Canadian Sellers Face Unique Challenges In COVID-19 Auction Environment

Few branches of the horse racing industry exist that don’t expect some form of travel, and the COVID-19 pandemic has put a unique stress on that vital component of the business.

COVID-19 travel and quarantine restrictions have made interstate travel difficult, as highlighted by the requirement that out-of-state riders in the Sept. 5 Kentucky Derby arrive by Aug. 31. International travel has proven to be an even greater task, but a handful of Canadian consignors have crossed the border to sell horses during the September yearling sales, ready for all the hoop-jumping it entails.

David Anderson of the St. Thomas, Ontario-based Anderson Farms said getting into the U.S. is the easy part, it’s what happens when he returns home that will pose the biggest challenge.

“As of right now, there’s no requirements to quarantine in Kentucky,” he said before the yearling sale season. “We’ve been very fortunate in Canada, and particularly in Ontario, we took some early measures to shut things down, and our positive coronavirus cases are down to 30 or 40 a day. It’s virtually nothing.

“Unfortunately, when I come back to Canada, I’m going to have to endure a 14-day quarantine, but that’s fine, as long as I can get to Kentucky,” Anderson continued. “That’s my main focus right now.”

Anderson had two horses cataloged in the Fasig-Tipton Selected Yearling Showcase, and he’ll have 12 cataloged throughout the marathon Keeneland September Yearling Sale. His horses shipped to Kentucky in June for sale prep, and he said the process of shipping horses back and forth over the border has not changed drastically this year, compared with getting himself from place to place.

Bernard McCormack of Cara Bloodstock in Janetville, Ontario also had a pair of yearlings entered in the Fasig-Tipton sale, and 15 more in the book for Keeneland.

McCormack was able to dip a toe into the 2020 yearling market during the Canadian Thoroughbred Horse Society (Ontario Division) Canadian Premier Yearling Sale on Sept. 2, where he handled the $90,000 (Canadian) sale-topper.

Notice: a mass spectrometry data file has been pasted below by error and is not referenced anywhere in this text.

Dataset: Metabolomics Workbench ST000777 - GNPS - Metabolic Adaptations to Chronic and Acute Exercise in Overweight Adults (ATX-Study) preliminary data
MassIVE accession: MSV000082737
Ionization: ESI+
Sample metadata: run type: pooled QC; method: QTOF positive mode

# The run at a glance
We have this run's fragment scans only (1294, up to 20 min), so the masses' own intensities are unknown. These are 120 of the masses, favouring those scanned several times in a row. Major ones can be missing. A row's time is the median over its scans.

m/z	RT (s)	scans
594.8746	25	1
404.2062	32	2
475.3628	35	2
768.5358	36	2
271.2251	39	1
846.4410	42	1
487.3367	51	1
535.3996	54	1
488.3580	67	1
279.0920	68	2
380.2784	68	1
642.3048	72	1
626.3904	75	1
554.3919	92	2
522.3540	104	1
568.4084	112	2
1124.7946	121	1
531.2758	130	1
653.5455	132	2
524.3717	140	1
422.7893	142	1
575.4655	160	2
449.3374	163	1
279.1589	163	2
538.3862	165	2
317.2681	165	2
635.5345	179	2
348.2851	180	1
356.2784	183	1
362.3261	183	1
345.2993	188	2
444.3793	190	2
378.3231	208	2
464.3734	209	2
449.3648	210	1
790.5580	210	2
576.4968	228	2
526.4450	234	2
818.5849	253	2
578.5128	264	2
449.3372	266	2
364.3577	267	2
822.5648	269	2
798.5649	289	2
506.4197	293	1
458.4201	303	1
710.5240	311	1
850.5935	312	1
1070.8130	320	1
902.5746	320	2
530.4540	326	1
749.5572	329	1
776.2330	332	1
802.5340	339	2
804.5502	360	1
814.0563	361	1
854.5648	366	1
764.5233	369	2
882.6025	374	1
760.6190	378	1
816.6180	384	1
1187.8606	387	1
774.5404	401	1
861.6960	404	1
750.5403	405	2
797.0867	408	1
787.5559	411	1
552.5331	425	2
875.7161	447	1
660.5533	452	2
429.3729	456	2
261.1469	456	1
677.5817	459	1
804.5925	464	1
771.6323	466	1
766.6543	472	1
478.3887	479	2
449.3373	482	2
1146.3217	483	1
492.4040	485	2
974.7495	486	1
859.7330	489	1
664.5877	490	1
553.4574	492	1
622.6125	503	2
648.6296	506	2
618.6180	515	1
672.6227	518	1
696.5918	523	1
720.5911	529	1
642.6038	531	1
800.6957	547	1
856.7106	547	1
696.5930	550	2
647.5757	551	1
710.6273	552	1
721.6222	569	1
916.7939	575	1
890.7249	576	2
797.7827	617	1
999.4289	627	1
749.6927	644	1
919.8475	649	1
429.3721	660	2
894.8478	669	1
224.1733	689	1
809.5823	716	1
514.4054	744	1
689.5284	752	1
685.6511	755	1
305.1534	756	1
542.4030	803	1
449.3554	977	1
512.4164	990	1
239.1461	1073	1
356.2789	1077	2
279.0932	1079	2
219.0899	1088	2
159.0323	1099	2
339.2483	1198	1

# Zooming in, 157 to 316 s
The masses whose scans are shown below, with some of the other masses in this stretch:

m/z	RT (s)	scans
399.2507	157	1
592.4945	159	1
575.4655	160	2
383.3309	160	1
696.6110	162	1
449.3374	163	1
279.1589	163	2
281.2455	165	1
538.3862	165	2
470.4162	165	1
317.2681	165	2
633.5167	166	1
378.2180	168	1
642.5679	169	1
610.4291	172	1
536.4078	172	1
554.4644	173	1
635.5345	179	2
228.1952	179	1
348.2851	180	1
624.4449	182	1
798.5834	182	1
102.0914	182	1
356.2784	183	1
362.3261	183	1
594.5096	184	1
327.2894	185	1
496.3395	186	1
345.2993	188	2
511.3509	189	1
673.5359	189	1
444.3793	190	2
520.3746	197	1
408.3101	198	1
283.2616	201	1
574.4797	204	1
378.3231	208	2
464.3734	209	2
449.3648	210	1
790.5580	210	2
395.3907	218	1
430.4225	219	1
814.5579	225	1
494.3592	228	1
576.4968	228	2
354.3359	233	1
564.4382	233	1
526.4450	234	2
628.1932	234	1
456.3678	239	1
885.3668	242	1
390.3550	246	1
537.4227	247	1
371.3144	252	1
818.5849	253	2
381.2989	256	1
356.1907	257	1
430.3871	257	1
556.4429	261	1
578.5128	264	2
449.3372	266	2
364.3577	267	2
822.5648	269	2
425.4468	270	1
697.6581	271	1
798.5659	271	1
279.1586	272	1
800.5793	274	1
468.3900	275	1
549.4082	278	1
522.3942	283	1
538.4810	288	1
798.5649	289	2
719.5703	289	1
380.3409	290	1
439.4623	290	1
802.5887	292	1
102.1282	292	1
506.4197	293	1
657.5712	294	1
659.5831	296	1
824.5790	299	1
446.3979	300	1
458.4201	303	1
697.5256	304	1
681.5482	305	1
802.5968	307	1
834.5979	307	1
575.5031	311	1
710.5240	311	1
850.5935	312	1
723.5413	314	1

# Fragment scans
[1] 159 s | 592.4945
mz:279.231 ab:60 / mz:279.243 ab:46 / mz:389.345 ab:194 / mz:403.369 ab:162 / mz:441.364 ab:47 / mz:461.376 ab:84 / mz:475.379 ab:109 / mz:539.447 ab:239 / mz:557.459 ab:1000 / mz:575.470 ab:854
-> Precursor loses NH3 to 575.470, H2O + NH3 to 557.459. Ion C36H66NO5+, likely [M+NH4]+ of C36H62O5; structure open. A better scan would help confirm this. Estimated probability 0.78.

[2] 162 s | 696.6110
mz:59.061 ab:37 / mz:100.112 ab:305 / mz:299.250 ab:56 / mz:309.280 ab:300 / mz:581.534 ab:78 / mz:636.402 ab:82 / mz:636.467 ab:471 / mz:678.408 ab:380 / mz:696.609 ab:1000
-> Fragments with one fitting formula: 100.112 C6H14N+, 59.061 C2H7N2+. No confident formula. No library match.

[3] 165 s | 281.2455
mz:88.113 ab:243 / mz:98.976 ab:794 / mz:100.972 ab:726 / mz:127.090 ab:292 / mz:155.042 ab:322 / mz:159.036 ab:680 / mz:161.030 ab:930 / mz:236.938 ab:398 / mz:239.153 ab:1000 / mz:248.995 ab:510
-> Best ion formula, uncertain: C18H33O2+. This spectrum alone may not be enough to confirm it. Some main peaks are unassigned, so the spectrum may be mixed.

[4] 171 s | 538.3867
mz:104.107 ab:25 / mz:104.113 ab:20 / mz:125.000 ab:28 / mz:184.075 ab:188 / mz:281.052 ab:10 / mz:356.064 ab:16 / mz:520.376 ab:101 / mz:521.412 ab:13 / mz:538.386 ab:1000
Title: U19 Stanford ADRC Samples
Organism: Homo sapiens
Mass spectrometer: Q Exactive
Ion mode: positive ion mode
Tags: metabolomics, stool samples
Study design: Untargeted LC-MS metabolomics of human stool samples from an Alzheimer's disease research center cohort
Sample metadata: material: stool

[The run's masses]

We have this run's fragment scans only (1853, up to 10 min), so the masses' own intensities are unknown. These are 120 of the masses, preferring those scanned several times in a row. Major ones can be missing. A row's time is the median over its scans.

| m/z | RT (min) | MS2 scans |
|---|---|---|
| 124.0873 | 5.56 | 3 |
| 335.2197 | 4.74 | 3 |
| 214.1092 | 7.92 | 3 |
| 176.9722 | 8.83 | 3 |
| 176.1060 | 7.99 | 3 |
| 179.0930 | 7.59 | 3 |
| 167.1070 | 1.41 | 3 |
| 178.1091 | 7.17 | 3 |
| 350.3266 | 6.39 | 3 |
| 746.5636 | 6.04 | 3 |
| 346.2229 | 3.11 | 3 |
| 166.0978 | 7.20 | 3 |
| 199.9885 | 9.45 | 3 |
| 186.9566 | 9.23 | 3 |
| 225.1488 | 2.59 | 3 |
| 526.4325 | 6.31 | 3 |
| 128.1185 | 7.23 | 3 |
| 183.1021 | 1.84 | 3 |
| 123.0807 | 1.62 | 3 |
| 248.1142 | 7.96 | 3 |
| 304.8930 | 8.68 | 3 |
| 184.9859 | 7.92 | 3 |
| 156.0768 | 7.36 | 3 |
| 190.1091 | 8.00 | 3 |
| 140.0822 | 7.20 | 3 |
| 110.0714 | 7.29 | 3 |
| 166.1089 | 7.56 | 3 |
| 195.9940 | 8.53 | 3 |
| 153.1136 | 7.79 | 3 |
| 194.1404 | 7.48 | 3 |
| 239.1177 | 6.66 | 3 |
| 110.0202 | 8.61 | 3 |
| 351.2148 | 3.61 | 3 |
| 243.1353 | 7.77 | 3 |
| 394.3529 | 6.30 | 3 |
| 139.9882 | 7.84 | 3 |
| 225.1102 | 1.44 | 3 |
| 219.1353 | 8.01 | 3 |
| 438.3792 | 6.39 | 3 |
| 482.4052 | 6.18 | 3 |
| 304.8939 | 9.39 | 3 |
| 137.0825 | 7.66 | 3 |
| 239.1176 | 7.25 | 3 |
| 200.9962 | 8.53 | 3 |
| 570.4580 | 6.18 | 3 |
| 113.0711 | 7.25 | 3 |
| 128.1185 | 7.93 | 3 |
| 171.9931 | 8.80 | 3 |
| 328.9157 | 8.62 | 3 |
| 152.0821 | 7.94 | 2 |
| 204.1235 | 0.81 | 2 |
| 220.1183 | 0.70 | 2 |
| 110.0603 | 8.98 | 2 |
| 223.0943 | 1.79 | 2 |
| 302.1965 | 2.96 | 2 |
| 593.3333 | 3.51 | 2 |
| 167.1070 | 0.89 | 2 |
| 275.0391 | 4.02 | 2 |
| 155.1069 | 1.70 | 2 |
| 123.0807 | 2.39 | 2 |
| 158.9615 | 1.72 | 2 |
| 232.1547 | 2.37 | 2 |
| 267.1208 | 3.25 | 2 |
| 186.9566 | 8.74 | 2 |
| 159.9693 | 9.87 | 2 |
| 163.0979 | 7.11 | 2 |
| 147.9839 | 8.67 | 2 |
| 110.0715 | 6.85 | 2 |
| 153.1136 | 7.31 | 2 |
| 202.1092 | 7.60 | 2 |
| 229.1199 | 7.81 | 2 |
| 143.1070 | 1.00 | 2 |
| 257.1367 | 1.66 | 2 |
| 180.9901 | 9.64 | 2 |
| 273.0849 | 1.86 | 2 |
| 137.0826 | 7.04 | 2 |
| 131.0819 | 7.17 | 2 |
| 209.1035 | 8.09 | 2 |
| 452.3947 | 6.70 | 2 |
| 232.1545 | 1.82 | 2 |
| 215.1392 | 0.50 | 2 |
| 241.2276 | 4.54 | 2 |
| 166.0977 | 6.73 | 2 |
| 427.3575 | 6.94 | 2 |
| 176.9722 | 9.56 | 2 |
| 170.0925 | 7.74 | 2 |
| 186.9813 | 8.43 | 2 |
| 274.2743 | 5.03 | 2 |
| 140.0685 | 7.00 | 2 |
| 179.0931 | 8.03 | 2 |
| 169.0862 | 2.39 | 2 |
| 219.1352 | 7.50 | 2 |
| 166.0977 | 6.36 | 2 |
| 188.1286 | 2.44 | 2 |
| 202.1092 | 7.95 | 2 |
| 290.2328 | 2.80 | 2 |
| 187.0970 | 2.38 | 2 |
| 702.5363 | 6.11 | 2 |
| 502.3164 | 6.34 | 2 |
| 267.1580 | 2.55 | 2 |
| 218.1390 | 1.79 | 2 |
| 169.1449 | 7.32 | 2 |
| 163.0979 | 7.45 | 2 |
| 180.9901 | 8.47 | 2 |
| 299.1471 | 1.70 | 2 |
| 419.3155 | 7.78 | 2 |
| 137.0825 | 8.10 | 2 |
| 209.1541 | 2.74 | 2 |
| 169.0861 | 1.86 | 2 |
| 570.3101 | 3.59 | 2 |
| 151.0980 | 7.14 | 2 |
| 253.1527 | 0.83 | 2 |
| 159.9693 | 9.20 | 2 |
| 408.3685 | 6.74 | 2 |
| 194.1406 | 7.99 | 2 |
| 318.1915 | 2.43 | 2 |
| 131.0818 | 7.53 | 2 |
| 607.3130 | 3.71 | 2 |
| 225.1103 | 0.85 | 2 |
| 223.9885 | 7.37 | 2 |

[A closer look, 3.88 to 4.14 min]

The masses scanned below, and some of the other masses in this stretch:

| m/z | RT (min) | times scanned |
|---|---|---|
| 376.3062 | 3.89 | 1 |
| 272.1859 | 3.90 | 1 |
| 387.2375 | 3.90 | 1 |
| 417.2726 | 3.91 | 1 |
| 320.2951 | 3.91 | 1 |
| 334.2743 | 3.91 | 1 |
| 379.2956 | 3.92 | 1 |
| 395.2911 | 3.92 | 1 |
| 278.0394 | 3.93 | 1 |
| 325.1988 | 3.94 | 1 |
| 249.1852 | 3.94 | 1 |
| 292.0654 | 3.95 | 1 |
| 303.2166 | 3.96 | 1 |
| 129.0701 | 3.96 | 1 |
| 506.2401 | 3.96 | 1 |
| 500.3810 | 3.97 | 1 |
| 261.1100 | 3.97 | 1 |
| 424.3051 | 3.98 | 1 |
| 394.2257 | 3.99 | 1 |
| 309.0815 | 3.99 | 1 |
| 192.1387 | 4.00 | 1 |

He said the Ontario sale did not require a negative COVID-19 test to attend like the Kentucky sales. Instead, organizers conducted temperature checks and had participants fill out questionnaires. Once people were on the grounds, seating was spaced apart and limited in the pavilion, and security guards were placed at the entrances and exits to ensure the headcount remained under the limit.

“There were a lot of variables, but it all went well from my perspective,” McCormack said. “The buyers were very careful, and as a consignor, you want to talk to your buyers and that was all very possible with distance and having a mask on. You can still tell a joke with a mask on.

“We had a sanitizing station where the vet book was, and I basically held on to the book more than I do in the past,” he continued. “I pretty much kept it with me so I could keep the book myself, and not have to pick up a book that 50 people have been turning the pages on.”

Though the Ontario sale provided a useful dry run for the September sales, it also pulled the curtain back on a sobering reality of the North American auction market for the foreseeable future – Not all Canadian buyers are going to want to spend two weeks on the sidelines to buy horses in-person in the U.S., especially during one of the busiest times of the year on an already condensed Woodbine stakes calendar.

McCormack said he noticed a few extra bids coming in for the top lots of the Ontario sale, courtesy of horsemen who might recognize this will be their only opportunity to secure yearlings in-person at auction this year.

In absence of some of the main principals and trainers that make up the Canadian buying bench at Kentucky sales, McCormack said he was utilizing every option at his disposal to bring the horses to those buyers, as well as their agents, whose role will be more important than ever.